A single fertile idea can grow a bountiful harvest.
See how Adhar is sowing the seeds of its self-reliance.
There are those that think of bettering the world. And then, there are those that elevate those ideas in a powerful way. Adhar is a wonderful fusion of this. A first-of-its-kind, community-based organisation that looks after specially-abled adults and children, the institute not only takes on the full responsibility of their lifetime care but also supports these individuals’ aged parents. A few months ago, while visiting the institute to discuss ways on how Adhar could generate additional revenue streams for its self-reliance objectives, Mr. Vijay Saheta, Connectwell MD, happened to glance outside the institute’s window. In an instant he realised what he was looking at - an asset that could support Adhar’s altruistic goals for life. On discussing it with Mr. Vishwas Gore, Adhar’s head of operations, a plan was put in place to utilise the vacant parcel of land surrounding the institute as a captive farm for fresh food and a source of income.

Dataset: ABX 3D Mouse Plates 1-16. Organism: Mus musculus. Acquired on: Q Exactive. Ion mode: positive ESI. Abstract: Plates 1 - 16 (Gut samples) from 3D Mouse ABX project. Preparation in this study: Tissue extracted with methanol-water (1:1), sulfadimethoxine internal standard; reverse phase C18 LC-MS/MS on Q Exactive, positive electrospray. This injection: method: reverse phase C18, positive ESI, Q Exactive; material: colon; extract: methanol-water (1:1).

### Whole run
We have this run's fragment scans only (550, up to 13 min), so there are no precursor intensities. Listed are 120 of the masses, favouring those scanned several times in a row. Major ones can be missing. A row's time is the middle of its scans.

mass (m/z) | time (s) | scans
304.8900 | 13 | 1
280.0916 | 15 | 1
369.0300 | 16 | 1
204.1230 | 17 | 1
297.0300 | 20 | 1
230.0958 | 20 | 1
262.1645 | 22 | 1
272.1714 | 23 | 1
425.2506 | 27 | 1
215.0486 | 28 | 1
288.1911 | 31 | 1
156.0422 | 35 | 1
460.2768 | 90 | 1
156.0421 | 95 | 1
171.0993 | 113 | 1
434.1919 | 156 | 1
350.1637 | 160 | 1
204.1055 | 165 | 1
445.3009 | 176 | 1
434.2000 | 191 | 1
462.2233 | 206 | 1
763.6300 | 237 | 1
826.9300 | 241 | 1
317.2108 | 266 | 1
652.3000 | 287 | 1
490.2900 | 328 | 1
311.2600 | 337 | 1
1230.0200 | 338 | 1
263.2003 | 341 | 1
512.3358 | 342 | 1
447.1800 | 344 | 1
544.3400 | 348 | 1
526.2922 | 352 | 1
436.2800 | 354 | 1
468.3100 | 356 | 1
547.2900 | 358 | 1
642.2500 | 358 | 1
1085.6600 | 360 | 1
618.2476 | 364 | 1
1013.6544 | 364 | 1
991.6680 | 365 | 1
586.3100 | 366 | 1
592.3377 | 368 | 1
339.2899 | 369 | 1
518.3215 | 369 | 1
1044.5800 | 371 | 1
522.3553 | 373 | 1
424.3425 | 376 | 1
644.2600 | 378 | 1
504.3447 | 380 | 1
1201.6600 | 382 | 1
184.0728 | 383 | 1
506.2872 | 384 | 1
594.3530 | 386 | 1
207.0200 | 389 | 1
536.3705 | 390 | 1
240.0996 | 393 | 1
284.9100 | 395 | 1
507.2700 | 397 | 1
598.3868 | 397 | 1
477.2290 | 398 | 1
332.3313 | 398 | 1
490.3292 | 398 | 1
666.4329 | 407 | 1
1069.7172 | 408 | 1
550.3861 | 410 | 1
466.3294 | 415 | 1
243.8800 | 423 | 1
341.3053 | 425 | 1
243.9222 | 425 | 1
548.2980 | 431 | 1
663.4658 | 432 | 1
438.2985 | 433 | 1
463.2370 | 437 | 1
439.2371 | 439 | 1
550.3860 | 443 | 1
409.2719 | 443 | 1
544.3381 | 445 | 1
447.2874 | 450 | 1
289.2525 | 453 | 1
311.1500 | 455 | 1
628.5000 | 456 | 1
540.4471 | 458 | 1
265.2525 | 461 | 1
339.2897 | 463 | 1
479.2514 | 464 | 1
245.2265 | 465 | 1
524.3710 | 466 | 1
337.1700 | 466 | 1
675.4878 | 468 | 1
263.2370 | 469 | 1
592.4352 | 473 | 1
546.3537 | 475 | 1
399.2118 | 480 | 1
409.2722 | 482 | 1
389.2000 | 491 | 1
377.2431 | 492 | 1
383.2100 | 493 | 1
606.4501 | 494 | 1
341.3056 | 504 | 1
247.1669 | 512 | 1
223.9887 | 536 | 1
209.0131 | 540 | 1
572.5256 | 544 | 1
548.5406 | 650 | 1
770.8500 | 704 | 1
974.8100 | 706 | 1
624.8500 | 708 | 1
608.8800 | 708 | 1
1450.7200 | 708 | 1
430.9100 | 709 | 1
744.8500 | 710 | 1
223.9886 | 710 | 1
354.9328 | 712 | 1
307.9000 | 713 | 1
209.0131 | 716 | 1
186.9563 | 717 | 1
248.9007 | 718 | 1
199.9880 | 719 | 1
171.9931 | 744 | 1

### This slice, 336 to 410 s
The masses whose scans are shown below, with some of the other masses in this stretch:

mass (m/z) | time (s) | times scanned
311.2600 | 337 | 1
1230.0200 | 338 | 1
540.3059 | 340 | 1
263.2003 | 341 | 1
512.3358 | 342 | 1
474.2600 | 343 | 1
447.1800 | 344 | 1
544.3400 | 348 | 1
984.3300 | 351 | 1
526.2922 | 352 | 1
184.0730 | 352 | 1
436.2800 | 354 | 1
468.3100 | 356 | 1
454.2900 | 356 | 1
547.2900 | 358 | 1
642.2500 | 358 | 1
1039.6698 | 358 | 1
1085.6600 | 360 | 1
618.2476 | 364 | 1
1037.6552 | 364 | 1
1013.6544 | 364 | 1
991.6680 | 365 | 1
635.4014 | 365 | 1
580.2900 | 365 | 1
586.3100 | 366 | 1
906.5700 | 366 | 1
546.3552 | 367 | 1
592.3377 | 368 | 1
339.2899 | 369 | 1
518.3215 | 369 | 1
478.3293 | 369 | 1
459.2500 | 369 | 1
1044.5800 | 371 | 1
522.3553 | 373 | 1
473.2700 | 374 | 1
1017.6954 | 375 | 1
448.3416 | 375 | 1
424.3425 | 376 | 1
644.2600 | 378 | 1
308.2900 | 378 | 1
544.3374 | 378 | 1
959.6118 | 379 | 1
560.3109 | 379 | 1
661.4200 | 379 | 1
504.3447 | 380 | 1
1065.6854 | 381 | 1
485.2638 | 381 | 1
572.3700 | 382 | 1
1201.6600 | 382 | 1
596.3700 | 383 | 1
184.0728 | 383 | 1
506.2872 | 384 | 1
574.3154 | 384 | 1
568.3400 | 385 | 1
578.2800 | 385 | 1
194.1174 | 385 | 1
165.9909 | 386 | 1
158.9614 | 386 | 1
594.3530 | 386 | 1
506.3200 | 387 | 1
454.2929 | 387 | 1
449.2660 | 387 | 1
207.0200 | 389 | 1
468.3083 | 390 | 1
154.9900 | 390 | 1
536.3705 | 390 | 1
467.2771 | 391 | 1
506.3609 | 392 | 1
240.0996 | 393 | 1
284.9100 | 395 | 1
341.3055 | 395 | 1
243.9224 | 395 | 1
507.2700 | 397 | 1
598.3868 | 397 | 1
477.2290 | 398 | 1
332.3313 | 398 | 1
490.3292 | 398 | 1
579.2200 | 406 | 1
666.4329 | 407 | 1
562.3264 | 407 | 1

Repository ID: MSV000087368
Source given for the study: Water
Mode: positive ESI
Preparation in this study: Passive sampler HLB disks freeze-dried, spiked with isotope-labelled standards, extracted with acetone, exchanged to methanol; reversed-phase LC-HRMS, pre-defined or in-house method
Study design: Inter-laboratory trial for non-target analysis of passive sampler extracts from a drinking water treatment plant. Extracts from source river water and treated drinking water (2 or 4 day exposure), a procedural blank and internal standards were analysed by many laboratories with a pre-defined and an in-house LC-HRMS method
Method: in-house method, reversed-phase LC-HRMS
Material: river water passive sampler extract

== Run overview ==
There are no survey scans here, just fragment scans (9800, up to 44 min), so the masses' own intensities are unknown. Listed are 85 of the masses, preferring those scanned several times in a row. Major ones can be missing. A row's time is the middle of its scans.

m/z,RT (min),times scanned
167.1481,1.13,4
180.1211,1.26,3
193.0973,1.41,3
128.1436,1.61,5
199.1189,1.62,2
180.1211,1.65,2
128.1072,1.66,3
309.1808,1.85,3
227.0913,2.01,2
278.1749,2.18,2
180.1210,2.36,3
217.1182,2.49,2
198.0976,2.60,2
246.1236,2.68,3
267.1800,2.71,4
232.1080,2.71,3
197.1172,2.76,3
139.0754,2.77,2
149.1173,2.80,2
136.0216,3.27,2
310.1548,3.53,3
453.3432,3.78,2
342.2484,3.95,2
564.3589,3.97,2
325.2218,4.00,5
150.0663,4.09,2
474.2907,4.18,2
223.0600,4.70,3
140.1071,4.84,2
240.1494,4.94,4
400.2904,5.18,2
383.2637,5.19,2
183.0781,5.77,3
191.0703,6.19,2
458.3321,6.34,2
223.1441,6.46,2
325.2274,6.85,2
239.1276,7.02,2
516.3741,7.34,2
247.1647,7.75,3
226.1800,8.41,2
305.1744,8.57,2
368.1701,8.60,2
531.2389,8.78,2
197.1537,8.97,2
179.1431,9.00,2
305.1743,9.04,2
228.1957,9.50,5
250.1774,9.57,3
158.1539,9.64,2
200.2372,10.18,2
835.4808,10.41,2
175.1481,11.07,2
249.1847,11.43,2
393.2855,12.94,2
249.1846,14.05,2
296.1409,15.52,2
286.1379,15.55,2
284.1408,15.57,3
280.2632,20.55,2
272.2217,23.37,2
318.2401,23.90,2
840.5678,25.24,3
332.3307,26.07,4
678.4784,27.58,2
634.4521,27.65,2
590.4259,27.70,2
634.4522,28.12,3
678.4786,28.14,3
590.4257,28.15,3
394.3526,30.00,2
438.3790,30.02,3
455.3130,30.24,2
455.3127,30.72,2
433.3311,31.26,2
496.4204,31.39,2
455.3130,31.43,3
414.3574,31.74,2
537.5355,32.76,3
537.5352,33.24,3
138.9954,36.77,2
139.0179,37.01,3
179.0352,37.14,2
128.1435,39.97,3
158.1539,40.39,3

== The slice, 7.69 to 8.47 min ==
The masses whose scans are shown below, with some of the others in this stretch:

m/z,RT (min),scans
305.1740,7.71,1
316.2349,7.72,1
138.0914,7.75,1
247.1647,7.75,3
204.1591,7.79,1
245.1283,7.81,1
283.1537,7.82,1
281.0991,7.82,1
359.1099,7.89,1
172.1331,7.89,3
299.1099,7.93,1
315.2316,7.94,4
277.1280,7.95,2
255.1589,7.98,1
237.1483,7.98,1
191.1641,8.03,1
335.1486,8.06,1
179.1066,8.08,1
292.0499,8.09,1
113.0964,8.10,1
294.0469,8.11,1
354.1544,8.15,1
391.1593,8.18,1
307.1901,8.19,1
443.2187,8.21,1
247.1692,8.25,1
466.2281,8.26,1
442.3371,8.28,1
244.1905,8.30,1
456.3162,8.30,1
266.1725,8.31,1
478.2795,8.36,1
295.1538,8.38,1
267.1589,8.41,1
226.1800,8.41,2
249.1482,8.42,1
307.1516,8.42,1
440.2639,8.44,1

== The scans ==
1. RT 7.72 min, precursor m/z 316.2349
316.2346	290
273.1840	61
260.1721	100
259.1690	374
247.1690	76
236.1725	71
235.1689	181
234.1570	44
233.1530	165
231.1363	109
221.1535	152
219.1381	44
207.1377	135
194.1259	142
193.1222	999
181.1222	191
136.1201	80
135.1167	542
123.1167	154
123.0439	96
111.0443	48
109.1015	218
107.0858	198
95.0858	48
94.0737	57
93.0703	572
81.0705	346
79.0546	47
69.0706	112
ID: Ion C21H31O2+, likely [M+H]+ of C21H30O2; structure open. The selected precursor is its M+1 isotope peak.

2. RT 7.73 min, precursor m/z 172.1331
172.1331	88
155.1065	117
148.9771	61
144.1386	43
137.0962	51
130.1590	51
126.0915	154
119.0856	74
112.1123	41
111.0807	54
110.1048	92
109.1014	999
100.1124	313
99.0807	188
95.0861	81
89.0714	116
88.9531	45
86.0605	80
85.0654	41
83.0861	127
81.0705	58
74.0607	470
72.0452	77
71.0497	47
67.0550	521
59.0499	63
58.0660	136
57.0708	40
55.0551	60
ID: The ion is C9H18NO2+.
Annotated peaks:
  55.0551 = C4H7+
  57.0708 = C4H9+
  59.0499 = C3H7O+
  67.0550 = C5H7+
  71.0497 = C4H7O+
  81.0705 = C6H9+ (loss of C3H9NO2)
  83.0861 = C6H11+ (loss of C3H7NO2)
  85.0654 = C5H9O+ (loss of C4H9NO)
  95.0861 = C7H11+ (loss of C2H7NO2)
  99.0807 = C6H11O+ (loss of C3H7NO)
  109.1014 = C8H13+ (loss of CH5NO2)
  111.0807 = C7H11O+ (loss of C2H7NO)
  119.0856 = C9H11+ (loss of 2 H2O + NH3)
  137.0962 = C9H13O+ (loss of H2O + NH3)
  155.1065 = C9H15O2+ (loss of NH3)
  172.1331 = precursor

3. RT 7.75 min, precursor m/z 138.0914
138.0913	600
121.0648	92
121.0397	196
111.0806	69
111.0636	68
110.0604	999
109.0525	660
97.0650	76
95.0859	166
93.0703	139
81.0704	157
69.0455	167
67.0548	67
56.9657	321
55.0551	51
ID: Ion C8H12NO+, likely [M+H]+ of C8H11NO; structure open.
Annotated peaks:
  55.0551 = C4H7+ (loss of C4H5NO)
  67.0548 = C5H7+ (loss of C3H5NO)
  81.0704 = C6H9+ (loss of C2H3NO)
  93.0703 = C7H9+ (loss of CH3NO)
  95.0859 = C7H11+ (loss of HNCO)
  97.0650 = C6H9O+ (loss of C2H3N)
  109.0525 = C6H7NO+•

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Mr. Vijay Saheta was able to bring on-board the project his long-time friend Mr. Santosh Bhadsavle, an experienced Corporate Farmer and proprietor of Prerna Farms. From here, it was a journey that kept growing in its bounty for the people of Adhar. Under the able guidance of Mr. Santosh Bhadsavle, Adhar started cultivating a variety of vegetables. Over time, everyone got so enthusiastic and involved that they started to learn how they could add more value to their now prized farm asset. The people of Adhar allocated a special composting area where vegetable peels, table scraps, leaves and other organic matter was carefully managed to create a healthy organic fertilizer mulch. Then, it was discovered how the yield could be doubled in the same space by methods such as multi-tier intercropping. This innovative agricultural practice has seen Adhar grow vegetables at different heights. At the ground level, vegetables with low sunlight requirements are grown, while hanging vegetables such as snake gourd are grown on trellis-work above. With this harvest success, Adhar is not only be able to reduce its grocery bill by bringing fresh and healthy food to the institute, but the surplus crops are sold for income that the institute can use.